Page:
La Repubblica on refugee reception by parishes and the difficulties faced by Muslims in explaining Islam

Two articles in today’s La Repubblica newspaper caught my eye.

One was an article by Jenner Meletti on the number of parishes across Italy that have responded to Pope Francis’s September call to open their doors to refugees. The answer is: painfully few. The reason may also have to do with legal and bureaucratic constraints – to the best of my knowledge the church is being involved in the primary reception (accoglienza primaria) of people whose immigration status is as yet uncertain – but it nonetheless remains a sad testament to the difficulty of showing concrete solidarity even in the face of such urgent need.

(For the record I have myself enquired about the possibility of hosting refugees in my own home and I have been told that families can only accommodate people once their application for international protection has been processed; offers of accommodation should be made to and are handled by the diocesan Caritas).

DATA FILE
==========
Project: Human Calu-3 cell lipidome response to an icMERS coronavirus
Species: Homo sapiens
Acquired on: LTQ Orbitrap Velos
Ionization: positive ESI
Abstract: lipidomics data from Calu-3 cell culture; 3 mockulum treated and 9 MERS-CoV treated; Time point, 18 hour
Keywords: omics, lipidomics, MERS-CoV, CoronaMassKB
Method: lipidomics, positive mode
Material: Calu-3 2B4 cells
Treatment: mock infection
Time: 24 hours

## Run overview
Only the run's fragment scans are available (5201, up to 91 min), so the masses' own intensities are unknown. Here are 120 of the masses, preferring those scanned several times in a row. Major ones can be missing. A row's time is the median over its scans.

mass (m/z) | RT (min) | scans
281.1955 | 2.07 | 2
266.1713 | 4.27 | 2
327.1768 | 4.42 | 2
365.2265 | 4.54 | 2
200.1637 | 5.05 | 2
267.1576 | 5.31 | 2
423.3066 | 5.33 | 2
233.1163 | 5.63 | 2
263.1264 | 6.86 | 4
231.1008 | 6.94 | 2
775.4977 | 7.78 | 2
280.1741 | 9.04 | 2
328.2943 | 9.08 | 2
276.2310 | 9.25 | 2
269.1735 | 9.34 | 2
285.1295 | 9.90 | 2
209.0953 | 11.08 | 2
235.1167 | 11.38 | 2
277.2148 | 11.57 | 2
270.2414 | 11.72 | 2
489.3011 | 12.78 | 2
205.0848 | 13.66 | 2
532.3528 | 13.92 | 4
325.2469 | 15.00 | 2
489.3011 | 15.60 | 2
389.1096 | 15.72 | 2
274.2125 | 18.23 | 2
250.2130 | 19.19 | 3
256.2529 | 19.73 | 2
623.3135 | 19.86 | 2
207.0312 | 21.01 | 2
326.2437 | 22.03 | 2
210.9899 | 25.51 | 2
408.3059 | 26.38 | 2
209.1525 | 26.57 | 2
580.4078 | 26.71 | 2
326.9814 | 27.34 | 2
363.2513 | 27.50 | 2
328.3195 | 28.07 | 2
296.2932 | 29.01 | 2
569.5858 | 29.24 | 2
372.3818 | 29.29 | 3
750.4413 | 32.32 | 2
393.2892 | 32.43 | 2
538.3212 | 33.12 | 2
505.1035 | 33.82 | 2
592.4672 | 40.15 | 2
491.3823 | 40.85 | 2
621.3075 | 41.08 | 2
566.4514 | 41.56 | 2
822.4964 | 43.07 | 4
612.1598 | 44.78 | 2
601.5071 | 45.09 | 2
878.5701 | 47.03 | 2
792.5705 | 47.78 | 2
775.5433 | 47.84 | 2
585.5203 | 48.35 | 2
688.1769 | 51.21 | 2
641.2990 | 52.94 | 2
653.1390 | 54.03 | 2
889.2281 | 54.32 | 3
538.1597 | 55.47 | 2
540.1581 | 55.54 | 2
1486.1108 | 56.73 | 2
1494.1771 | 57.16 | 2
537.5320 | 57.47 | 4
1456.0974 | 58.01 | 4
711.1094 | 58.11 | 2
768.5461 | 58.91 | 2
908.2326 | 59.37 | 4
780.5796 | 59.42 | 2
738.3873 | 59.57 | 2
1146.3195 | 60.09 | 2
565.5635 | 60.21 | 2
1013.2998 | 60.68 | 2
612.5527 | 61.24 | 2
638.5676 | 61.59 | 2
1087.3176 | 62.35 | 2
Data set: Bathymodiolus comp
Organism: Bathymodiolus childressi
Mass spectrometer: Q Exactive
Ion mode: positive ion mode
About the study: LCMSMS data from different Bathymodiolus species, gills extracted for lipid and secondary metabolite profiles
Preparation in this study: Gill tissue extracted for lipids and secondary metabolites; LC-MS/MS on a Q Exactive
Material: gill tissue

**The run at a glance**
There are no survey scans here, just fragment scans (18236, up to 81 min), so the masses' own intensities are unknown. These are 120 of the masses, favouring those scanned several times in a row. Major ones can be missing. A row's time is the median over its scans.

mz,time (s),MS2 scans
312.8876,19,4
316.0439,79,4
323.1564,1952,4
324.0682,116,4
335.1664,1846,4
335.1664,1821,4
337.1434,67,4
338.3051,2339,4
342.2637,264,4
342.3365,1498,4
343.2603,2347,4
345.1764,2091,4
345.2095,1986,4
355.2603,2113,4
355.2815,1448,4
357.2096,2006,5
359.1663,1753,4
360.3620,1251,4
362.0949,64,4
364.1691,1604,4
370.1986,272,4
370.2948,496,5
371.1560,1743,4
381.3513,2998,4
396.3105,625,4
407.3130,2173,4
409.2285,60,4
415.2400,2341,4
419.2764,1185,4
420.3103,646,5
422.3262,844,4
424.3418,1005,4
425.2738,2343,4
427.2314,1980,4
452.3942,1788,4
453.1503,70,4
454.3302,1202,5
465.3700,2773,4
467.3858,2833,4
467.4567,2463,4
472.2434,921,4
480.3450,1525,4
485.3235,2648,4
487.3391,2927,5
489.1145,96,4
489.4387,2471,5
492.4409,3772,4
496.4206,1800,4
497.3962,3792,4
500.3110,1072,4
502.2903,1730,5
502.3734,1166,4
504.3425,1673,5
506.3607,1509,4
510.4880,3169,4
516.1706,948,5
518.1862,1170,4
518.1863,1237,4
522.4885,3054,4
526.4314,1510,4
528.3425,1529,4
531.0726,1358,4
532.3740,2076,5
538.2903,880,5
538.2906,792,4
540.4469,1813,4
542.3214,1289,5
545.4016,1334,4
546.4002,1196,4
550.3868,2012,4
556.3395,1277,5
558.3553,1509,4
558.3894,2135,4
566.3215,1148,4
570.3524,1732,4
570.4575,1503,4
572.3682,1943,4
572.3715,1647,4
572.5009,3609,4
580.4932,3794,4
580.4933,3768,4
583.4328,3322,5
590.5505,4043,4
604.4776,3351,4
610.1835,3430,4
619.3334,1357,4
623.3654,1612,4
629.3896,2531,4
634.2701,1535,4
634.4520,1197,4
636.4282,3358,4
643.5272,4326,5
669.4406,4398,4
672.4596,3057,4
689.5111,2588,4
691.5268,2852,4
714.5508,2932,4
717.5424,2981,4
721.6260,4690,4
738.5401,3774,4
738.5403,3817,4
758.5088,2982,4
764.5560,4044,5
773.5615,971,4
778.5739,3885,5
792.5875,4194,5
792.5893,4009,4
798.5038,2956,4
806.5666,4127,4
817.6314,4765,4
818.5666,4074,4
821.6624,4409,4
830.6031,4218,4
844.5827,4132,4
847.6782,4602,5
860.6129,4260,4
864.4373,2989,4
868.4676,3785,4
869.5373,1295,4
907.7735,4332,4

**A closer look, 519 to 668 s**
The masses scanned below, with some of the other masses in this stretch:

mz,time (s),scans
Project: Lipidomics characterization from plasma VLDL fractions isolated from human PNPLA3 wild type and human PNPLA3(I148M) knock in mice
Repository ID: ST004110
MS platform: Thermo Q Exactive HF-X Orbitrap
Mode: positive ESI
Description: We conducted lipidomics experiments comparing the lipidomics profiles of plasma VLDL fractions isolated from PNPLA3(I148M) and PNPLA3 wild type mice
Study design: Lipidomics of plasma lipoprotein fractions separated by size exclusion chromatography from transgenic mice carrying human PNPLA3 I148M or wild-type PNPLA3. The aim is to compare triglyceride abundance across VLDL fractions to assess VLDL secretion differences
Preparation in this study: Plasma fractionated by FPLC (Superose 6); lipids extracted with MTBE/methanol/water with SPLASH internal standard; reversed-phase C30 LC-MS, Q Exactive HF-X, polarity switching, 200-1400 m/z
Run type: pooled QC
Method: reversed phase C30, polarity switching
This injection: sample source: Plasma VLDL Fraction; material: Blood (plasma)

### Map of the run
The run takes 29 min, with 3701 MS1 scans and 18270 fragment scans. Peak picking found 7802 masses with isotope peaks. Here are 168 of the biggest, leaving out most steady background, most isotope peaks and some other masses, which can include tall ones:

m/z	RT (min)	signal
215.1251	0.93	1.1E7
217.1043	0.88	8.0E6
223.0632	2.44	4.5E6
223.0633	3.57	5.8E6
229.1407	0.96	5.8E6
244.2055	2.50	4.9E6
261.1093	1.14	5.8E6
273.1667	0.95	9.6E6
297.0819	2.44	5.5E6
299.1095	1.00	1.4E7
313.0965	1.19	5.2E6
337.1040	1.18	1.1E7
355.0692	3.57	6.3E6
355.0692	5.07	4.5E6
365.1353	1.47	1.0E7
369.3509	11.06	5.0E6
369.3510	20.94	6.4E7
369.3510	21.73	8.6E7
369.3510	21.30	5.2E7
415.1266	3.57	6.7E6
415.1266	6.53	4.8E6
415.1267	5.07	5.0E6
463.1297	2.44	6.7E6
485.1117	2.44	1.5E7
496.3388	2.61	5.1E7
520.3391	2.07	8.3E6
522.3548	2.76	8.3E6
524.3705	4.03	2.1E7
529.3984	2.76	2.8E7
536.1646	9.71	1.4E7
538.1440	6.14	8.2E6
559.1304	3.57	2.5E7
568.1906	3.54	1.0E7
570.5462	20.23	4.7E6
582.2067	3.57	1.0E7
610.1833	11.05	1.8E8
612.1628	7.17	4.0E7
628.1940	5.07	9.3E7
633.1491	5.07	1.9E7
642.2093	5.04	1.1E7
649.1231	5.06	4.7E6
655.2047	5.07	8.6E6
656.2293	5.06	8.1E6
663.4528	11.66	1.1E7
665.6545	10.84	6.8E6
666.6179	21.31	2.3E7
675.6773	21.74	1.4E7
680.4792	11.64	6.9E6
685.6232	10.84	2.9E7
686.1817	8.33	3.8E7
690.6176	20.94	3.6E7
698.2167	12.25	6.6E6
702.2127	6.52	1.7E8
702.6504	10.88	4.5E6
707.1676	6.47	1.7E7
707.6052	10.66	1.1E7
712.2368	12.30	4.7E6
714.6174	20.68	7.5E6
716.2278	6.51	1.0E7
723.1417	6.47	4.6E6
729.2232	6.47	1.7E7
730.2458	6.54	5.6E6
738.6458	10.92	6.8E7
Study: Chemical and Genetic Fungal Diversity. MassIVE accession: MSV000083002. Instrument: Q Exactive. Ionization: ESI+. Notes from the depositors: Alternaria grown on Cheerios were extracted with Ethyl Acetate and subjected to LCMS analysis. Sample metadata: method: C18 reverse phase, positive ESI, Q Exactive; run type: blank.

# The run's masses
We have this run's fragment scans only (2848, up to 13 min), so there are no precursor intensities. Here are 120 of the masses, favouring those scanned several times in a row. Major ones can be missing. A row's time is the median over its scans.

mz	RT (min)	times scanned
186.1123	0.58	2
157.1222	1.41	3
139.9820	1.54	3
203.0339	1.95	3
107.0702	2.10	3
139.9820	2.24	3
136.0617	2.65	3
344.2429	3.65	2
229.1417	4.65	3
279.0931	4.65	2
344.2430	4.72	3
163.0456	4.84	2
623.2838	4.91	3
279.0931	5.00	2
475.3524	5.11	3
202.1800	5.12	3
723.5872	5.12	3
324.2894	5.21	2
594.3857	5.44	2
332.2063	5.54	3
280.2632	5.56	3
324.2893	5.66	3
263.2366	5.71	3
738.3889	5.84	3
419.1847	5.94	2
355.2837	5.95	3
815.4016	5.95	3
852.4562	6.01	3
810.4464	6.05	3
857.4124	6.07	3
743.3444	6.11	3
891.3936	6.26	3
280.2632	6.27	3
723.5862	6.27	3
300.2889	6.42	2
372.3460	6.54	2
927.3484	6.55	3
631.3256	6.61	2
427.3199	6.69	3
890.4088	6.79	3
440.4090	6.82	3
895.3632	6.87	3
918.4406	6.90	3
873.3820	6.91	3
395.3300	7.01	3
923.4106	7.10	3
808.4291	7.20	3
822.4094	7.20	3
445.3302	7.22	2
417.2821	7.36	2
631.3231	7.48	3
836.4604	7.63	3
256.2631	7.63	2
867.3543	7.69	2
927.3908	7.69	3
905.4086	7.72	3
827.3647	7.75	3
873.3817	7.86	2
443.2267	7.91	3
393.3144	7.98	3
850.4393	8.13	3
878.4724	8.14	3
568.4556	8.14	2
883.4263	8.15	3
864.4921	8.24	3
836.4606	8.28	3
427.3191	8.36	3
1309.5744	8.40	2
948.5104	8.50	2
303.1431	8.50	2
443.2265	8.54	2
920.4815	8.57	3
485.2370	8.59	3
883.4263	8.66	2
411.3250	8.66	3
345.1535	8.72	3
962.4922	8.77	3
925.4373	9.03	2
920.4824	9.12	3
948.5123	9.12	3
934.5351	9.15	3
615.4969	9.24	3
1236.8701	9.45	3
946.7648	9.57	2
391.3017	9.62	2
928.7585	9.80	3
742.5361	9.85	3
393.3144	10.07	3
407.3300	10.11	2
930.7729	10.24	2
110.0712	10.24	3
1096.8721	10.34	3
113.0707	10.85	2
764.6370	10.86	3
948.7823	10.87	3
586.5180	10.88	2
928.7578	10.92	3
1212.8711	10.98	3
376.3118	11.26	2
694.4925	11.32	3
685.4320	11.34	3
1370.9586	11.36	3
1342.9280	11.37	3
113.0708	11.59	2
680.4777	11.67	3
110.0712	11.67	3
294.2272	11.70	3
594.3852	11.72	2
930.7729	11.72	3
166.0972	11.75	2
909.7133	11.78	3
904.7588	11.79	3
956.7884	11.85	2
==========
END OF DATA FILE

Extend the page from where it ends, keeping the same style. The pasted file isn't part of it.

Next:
The other article was a frank and thought-provoking comment by the writer Mohammed Hanif that first appeared in the New York Times about the difficulties faced by so-called ‘moderate’ Muslims in explaining Islam following atrocities such as the November terrorist attacks perpetrated by Islamic fundamentalists in Paris. It is a must-read.

2 thoughts on “La Repubblica on refugee reception by parishes and the difficulties faced by Muslims in explaining Islam

  1. Hey Laura. I read the NYT op-ed about Muslims. And it left me wondering – is he saying moderate Muslims can’t be bothered to condemn the atrocities because they are so diverse?

    1. Hey Stefania. I read it more as an expression of frustration at the obligation felt by, or put upon, the Muslim community to ‘explain itself’ every time an atrocity occurs and to condemn the acts, when for the vast majority condemnation is a given. Muslims must surely find themselves caught between a rock and a very hard place at times like this (especially when you consider that numerically they are the principal victims of fundamentalist Islamic terrorism), and I think Hanif is right when he says the ‘pundits’ who appear on TV don’t do much to help. In Italy after the Paris attacks the representative of one Muslim community in Lombardy gave an appalling performance, which was a shame.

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